Chopped hay and straw is known as chaff. Chaff can provide indigestible fiber essential in maintaining digestive tract health. It may also be used as something the horse can chew for an extended period of time. The quality of chaff can often be a concern, so it is important to check that it’s not contaminated with any molds or other substances that could be toxic to horses.
7. Complete feeds
Concentrates are sold as “complete feed” and some are labeled as a complete forage substitute. They can contain a mixture of hays, grains, beet pulp, and vitamin and mineral supplements, and are developed around various standard nutritional profiles (i.e., growth, maintenance, performance, broodmare). However, complete feeds don’t have the required fiber to maintain a horse’s health. It’s better to use them as a supplement to forage, not as a complete replacement.
Straw is the stalks remaining after harvesting a grain crop. It contains very little nutritional value but can be a good source of fiber. Straw may satiate a horse’s desire to chew when he is restricted from adequate sources of long-stemmed forage or sufficient fiber. Straw is not a source of nutrition.
The only true forage substitute for hay is hay cubes. The best hay cubes for supplementation are the ones with long-stem fiber of at least an inch in length. Pelleted feed, beet pulp and complete feed can be great nutritional products but don’t replace the long-stemmed fiber required for intestinal health. Straw can be added as a fiber source if no hay is available.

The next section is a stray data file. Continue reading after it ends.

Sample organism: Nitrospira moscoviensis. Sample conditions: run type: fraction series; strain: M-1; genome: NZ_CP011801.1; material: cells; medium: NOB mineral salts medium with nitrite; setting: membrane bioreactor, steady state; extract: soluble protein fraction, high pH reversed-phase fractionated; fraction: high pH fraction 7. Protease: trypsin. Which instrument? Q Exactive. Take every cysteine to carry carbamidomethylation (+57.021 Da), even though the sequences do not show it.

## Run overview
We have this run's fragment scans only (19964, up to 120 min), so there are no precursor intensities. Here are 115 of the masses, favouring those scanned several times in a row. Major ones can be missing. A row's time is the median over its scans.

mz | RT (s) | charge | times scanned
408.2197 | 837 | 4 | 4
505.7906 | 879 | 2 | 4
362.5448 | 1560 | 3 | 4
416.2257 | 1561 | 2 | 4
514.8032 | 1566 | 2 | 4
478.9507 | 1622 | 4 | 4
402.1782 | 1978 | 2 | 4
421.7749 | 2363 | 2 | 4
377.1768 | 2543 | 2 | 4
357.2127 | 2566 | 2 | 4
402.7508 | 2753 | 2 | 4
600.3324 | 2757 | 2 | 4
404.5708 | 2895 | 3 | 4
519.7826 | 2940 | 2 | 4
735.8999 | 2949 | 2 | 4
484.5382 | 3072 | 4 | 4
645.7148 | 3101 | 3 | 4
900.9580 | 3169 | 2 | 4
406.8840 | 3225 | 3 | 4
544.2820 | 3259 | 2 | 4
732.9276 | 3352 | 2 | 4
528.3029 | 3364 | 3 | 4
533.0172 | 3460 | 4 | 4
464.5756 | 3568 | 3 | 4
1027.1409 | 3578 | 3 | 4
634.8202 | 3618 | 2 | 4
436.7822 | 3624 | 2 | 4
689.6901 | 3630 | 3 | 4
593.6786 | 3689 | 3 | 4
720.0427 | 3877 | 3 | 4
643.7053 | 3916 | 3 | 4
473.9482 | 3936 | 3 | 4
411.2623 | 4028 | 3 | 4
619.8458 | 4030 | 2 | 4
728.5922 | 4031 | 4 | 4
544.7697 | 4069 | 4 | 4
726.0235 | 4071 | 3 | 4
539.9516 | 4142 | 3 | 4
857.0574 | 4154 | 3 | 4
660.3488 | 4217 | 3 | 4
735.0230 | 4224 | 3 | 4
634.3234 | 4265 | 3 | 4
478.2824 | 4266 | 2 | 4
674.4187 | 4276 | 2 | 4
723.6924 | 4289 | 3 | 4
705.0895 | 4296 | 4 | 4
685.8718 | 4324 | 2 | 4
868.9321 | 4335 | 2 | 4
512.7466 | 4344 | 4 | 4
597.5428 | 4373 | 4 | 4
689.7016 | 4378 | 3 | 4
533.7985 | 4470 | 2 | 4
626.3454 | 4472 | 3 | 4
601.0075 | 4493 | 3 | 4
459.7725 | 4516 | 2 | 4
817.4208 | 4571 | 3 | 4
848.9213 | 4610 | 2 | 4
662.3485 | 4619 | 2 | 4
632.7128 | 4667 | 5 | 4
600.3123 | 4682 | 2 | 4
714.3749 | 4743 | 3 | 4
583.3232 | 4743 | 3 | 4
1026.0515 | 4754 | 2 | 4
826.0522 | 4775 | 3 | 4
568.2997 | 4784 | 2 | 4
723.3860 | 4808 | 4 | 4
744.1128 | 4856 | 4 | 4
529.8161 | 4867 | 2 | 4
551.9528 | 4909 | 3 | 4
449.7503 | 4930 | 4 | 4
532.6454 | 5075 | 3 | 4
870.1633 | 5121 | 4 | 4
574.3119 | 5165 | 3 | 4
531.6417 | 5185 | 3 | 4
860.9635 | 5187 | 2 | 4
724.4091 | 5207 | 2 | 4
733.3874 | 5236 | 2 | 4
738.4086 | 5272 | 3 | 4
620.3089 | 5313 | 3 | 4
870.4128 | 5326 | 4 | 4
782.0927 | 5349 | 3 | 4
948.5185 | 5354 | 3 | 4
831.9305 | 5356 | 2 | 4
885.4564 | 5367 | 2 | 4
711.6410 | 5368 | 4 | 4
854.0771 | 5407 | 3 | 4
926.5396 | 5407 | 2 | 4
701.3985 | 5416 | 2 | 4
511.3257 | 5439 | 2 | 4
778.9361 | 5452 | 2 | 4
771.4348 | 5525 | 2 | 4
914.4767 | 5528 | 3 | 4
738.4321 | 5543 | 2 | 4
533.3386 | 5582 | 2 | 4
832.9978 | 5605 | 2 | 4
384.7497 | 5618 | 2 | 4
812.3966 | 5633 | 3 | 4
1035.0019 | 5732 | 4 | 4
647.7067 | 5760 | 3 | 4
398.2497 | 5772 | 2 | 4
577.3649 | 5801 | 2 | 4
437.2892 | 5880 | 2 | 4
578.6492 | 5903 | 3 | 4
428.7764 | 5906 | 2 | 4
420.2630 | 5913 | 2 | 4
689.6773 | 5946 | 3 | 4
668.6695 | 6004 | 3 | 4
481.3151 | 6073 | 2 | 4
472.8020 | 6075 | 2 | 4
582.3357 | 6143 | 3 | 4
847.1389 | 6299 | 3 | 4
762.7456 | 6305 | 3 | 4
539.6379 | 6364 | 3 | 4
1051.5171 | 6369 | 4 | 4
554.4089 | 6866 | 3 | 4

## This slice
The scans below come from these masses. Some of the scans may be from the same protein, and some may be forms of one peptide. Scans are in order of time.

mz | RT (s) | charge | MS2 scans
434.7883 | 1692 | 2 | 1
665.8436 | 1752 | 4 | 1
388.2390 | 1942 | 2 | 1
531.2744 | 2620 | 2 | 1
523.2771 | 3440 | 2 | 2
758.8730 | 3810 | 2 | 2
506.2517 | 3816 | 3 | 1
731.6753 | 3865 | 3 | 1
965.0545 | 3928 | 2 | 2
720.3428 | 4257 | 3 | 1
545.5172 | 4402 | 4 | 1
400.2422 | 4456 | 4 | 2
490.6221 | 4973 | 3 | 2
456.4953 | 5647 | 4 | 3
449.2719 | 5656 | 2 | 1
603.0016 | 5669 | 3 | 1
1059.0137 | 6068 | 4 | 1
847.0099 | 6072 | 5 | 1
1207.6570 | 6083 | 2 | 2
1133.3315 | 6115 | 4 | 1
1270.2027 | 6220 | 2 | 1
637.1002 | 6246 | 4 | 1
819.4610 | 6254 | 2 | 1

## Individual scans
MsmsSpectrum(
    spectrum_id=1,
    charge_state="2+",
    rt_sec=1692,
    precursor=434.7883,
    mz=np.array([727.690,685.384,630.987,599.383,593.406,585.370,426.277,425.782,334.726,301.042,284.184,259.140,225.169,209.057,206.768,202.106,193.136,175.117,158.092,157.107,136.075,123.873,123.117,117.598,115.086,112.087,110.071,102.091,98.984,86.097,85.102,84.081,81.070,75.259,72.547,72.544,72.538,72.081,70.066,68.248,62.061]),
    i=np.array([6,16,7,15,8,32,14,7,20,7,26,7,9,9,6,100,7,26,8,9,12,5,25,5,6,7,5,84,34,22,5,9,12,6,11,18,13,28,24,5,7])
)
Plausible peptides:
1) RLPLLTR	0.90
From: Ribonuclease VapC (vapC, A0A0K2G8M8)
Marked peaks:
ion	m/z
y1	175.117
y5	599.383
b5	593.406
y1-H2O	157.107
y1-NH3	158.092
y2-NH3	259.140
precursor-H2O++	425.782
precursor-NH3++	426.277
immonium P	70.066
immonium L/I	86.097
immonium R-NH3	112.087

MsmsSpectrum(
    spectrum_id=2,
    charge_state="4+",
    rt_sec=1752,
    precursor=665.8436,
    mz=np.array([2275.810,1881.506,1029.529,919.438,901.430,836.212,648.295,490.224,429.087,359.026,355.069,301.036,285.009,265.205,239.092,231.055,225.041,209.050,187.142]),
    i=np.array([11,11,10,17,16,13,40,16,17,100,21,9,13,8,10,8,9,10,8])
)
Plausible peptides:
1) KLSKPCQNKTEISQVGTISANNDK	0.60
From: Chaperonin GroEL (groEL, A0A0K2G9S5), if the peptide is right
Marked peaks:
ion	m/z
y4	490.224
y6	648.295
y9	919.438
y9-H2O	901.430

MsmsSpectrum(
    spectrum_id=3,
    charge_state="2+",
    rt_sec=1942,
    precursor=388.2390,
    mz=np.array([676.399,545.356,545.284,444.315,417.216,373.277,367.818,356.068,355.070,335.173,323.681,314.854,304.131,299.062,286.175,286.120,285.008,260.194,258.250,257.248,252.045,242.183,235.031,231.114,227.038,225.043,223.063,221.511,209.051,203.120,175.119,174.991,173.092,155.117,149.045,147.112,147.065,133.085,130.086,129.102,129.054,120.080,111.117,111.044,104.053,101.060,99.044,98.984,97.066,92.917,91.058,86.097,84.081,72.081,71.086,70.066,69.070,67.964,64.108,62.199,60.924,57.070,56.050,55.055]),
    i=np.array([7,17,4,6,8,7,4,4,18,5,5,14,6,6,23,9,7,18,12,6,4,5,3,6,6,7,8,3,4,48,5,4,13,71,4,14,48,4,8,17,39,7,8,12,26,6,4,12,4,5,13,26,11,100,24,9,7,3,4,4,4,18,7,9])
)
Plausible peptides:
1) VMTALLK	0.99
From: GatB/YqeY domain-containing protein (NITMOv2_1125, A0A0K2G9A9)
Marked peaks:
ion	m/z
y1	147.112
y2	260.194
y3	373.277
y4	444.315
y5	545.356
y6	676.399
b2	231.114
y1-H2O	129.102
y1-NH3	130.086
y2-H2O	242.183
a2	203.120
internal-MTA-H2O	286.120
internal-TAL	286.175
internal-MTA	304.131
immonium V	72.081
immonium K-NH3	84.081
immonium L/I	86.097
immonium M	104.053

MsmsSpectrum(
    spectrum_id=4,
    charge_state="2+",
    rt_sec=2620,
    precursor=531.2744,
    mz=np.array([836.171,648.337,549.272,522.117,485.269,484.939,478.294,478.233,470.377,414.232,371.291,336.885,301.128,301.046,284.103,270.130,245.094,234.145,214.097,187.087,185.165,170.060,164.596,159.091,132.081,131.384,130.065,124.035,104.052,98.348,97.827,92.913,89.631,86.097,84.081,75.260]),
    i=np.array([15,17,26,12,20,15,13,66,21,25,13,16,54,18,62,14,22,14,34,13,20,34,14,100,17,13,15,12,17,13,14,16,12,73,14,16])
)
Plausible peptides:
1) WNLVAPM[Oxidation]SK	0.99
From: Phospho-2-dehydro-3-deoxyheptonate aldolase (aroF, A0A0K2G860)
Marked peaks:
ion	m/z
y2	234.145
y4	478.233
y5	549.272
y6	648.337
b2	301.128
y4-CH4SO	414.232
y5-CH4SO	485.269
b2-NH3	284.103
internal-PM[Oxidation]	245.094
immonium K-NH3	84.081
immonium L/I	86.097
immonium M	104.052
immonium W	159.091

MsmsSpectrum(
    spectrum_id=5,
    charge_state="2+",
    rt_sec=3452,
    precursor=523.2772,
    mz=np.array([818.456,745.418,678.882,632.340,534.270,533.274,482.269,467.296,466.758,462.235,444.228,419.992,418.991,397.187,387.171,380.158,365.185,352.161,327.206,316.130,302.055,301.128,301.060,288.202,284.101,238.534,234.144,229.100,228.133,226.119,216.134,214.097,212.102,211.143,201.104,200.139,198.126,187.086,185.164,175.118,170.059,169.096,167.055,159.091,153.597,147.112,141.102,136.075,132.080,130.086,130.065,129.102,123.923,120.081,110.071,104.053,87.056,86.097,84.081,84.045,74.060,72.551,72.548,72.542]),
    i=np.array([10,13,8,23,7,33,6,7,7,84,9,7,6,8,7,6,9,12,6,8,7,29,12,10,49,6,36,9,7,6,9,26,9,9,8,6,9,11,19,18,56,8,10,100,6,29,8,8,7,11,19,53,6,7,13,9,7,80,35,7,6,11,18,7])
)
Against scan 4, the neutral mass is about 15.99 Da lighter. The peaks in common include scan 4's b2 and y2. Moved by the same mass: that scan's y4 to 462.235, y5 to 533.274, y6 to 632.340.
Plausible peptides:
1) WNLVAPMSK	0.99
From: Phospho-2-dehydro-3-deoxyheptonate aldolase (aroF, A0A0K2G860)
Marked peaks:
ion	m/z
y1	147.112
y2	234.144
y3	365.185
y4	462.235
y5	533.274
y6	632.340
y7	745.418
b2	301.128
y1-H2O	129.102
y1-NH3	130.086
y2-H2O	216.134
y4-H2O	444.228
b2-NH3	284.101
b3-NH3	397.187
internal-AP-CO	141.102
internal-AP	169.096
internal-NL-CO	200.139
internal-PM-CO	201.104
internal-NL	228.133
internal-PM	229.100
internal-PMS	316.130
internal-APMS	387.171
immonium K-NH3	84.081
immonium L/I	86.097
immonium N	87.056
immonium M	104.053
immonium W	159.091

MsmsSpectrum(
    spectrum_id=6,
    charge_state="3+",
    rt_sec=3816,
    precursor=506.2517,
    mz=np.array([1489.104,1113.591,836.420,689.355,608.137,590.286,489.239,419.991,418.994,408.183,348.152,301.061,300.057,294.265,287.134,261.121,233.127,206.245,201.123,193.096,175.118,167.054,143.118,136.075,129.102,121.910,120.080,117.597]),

The increased consumption of dense, higher energy forage substitutes over hay can be a benefit or a drawback depending on the type of feeding requirements your horse has. Overweight horses on a restricted diet need sufficient nutrients. Processed feeds with nutrient details on the labels make it easier to manage and monitor nutrient intake.
At the other end of the scale, hard keepers are more likely to consume more feed overall with cubes or pellets (up to 25% more over hay3), and better maintain their weight. An animal unable to maintain a healthy body condition can be having dental or other problems to do with his ability to intake feed (pituitary problems, pain, or herd competition7), all of which should be looked into. Soaked hay cubes, beet pulp and/or complete feed can add needed nutrition in an easier to consume form.
1. Kentucky Equine Research, Inc, “Nutrition and Convenience in Cube Form”, Equinews, vol.9:2, www.ker.com/library/equinews/v9n2/v9n203.pdf.
2. Ralston, SL, Wright, B., Forage Substitutes For Horses, Government of Ontario, Ministry of Agriculture, Food and Rural Affairs, 2008, www.omafra.gov.on.ca/english/livestock/horses/facts/05-055.htm.
3. Russell, Mark A., Department of Animal Sciences and Johnson, Keith D., Department of Agronomy, Cooperative Extension Service, Purdue University, Selecting Quality Hay for Horses, http://www.agry.purdue.edu/ext/forages/publications/ID-190.htm
4. Coleman, RJ, Lawrence, LM, Henning, JC., Alfalfa Cubes for Horses, University of Kentucky, www.uky.edu/Ag/AnimalSciences/pubs/id145.pdf.
5. Johnson, Debra, “Feeding horses hay cubes”, http://horsehints.org/HayCubes.html.
6. Elia, JB, Erb HN, Houpt, K., “Motivation for hay: effects of a pelleted diet on behavior and physiology of horses”, Physiol Behav. 2010 Dec 2;101(5):623-7.
7. Jarvis, NG. Nutrition of the Aged Horse. Veterinary Clinics of North America: Equine Practice
Volume 25, Issue 1 , Pages 155-166, April 2009
8. Kentucky Equine Research Center: Kentucky Equine Research Staff · October 27, 2011